Creating an Interactive Museum Exhibit using an IoT Joystick

Back to overview

About Us

Hello! We are IT developers in the field of culture and museum activities from Russia. Here is our team that worked on the IoT Sketchfab controller project:

  • Amir Akhtamzyan – Senior Research fellow in the Multimedia Department, the State Darwin Museum.
  • Konstantin Ryabinin, PhD, Assistant Professor in the Computer Science Department, Perm State University.
  • Dmitry Olshansky – Head of the Multimedia Department, the State Darwin Museum.
  • Elena Sudarikova – Anthropologist, Senior Research fellow of the Department of Scientific Research, the State Darwin Museum.
  • We would also like to thank Aurore Mathys from the Royal Museum of Central Africa, who kindly provided a 3D model of the bonobo skull for our exhibition.

A few words about our activities on Sketchfab:

Since 2016, with the help of a three-dimensional Artec Eva scanner owned by the Center for Youth Innovative Artworks “BionicLab” (established in 2013 at the Darwin Museum), we have been digitizing models belonging to the State Darwin Museum and publishing them on Sketchfab. Now our channel has more than 200 models of various types: osteological collections, scans of birds and animals taxidermy mounts, three-dimensional reconstructions of the Burges Shale fauna, as well as scans of sculptures and scientific reconstructions, many of which are available for download.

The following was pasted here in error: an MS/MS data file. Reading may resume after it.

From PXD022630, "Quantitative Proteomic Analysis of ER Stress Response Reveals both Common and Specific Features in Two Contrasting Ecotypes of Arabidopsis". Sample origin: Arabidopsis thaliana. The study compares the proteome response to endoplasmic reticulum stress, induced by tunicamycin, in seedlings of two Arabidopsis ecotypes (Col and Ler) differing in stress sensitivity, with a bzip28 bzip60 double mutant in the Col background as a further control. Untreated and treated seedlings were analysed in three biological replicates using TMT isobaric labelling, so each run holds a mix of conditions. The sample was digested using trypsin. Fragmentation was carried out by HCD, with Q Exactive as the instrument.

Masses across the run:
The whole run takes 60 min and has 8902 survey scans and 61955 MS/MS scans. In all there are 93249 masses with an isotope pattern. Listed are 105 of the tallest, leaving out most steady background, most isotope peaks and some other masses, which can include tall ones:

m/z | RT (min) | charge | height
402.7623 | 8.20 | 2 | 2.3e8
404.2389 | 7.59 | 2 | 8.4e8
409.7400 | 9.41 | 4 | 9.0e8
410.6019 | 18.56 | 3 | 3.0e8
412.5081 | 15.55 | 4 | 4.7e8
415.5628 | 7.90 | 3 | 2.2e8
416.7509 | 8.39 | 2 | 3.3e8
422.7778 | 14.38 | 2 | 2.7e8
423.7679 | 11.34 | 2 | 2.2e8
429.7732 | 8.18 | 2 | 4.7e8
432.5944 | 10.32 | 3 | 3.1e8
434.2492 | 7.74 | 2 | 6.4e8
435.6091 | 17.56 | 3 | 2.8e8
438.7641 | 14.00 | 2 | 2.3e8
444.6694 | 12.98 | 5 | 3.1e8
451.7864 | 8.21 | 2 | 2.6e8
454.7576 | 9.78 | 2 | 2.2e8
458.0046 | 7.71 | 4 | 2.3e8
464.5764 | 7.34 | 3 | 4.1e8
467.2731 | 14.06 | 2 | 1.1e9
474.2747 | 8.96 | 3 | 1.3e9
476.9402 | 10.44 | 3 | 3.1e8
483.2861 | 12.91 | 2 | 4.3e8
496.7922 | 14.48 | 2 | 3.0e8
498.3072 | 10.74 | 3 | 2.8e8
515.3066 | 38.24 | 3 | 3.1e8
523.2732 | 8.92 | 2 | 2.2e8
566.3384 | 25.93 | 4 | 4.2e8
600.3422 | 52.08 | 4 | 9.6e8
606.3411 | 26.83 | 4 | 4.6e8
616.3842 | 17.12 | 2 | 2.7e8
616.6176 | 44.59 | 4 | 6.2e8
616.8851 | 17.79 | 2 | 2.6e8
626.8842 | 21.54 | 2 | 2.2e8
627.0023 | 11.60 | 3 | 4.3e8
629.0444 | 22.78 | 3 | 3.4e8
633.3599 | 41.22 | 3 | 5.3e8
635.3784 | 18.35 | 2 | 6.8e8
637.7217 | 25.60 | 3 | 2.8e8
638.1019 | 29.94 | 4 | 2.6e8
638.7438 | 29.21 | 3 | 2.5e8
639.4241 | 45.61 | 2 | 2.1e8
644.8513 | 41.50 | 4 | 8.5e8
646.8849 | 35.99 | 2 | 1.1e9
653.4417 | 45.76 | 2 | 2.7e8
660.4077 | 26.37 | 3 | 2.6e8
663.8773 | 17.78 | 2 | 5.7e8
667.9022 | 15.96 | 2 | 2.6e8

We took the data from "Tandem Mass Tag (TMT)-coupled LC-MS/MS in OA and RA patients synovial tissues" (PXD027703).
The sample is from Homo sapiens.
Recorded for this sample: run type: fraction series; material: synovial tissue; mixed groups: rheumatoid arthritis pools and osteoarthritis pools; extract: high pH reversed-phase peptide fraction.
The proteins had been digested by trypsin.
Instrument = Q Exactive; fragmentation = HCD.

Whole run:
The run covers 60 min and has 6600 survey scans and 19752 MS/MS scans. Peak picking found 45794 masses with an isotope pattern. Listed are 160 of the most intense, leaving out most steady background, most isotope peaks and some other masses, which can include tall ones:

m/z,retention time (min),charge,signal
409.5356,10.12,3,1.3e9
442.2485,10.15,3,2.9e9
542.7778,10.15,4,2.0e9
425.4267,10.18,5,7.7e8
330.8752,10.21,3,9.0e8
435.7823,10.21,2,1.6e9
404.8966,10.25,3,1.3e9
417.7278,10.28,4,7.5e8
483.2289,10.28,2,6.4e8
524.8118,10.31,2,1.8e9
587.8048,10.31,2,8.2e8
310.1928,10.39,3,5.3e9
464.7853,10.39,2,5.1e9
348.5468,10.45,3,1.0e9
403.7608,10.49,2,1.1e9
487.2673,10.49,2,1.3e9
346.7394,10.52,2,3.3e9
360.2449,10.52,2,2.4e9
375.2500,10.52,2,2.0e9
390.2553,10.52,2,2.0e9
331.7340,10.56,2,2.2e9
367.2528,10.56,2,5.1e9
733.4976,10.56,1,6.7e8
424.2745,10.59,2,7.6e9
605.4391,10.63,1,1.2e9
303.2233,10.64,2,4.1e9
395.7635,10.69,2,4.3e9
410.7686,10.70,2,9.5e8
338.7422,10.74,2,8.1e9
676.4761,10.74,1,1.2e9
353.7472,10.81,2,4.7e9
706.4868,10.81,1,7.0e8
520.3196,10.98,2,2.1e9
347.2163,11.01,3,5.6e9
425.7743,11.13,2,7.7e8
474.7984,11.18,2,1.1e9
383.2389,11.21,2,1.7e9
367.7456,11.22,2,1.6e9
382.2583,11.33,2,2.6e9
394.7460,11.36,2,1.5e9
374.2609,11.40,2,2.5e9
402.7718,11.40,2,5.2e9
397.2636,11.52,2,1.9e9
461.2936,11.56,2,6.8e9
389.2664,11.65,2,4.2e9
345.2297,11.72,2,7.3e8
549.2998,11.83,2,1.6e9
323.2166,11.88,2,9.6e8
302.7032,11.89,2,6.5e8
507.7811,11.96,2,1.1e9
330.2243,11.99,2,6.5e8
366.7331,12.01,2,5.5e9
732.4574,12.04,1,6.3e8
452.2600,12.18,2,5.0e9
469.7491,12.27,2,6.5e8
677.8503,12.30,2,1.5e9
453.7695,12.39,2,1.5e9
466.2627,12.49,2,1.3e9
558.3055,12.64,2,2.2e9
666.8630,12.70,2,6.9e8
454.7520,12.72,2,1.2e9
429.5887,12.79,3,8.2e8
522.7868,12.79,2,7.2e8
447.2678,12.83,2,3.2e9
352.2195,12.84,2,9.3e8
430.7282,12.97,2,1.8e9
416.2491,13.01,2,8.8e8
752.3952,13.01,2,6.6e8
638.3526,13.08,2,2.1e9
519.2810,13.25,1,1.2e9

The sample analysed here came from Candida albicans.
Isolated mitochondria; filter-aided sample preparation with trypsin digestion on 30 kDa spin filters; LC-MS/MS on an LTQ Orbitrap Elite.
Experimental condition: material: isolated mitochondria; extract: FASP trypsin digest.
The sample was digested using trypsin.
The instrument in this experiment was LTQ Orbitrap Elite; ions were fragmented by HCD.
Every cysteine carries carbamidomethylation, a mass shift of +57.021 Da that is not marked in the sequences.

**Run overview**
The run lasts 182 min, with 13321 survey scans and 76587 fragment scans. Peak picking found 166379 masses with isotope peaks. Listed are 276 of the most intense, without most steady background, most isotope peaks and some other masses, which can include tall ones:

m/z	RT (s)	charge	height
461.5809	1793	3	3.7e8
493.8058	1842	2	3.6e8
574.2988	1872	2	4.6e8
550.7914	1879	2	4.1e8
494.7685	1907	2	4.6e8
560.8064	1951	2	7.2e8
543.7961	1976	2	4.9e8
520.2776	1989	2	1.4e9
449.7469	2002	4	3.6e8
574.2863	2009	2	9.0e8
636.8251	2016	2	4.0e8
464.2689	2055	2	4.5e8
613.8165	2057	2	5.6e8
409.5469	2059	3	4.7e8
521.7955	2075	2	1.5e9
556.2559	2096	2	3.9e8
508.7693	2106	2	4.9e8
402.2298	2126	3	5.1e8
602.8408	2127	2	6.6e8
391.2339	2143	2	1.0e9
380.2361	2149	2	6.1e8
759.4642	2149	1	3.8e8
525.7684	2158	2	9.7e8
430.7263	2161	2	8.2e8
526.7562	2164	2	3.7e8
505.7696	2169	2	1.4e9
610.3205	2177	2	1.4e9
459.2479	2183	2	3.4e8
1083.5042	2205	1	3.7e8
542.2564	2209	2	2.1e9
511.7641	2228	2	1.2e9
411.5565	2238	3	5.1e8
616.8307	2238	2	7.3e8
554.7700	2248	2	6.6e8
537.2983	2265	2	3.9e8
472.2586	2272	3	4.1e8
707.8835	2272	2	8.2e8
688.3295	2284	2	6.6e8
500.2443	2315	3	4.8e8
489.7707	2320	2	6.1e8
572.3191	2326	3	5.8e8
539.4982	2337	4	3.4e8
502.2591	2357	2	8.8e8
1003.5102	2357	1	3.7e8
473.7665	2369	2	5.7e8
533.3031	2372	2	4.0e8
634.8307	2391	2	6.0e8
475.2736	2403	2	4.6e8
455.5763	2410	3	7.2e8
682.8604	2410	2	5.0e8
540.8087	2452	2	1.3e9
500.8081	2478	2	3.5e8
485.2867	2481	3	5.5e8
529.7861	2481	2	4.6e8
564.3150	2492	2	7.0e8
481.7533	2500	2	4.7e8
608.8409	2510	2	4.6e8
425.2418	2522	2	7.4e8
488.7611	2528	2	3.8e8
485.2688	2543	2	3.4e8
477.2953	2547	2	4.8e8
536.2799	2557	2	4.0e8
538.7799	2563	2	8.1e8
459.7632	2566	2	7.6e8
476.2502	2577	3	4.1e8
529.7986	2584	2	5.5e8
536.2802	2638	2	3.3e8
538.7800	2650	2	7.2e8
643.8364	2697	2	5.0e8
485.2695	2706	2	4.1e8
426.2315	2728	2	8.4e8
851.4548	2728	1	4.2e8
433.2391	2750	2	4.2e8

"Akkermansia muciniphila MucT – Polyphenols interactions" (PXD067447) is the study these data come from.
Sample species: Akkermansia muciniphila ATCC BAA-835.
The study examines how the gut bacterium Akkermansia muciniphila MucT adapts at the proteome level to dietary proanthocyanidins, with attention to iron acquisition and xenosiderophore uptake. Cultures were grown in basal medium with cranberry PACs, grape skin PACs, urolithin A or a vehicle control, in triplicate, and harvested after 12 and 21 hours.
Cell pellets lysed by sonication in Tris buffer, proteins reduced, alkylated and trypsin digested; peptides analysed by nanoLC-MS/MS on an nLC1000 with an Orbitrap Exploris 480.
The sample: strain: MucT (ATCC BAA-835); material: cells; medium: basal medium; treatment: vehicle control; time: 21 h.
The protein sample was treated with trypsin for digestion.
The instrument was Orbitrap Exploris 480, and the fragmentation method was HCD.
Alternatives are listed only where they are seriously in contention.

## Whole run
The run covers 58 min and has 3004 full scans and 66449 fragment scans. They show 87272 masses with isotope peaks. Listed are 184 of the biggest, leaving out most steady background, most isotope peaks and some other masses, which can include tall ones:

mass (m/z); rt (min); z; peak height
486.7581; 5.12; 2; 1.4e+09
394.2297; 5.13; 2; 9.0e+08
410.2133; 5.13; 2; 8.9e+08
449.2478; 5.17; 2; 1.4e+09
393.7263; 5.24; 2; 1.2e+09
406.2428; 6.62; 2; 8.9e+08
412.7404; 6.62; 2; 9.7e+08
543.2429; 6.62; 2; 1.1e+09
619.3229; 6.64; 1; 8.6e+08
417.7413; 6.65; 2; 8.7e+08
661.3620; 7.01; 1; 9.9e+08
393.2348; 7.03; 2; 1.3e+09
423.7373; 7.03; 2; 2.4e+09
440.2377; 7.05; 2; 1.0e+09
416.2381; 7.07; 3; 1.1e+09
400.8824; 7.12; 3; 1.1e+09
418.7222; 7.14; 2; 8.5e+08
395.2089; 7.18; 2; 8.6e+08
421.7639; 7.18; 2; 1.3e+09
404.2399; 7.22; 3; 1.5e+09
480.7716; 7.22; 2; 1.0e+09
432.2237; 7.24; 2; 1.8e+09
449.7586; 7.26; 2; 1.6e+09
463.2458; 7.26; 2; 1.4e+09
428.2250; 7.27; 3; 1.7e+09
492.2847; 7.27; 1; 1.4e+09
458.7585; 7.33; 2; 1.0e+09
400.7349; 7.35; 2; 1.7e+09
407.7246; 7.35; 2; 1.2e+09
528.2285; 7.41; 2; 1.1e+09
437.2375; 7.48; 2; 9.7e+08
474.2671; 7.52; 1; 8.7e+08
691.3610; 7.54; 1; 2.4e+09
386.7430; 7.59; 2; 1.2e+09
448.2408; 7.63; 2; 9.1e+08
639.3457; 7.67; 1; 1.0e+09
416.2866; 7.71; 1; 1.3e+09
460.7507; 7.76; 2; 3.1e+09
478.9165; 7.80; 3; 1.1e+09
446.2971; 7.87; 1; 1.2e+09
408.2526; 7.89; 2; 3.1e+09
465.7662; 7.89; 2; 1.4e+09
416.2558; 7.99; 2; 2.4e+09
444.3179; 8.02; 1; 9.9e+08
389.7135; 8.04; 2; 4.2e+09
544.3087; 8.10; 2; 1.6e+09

The paradigm of Internet of Things. Clever museum objects? FineVector / shutterstock.com

IoT Joystick Idea for Sketchfab API

While working on our Bonobo photo exhibition about the endangered species of great apes, we decided to use a proxy object as the tool used to navigate a 3D model displayed on Sketchfab.

The Internet of Things (IoT) is a rather promising concept. Basically, it’s a system of “smart” objects carrying out a certain function and transmitting data to the Internet in real-time mode. The Internet joystick for Sketchfab fits into this concept, as well as into the communication and interaction model.

Interactive museum exhibit IoT controller

Watch the video below to see how it works and the results we have achieved:

Before starting the actual development we outlined a number of requirements that the future IoT joystick had to meet:

  • To be a shockproof copy of a museum object that museum visitors can touch and actually use;
  • To be fully autonomous and wireless, work through the museum’s local WiFi network;
  • To actually be a means of steering the 3D model of the skull on the touch screen terminal (sync the 3D model rotation with the skull);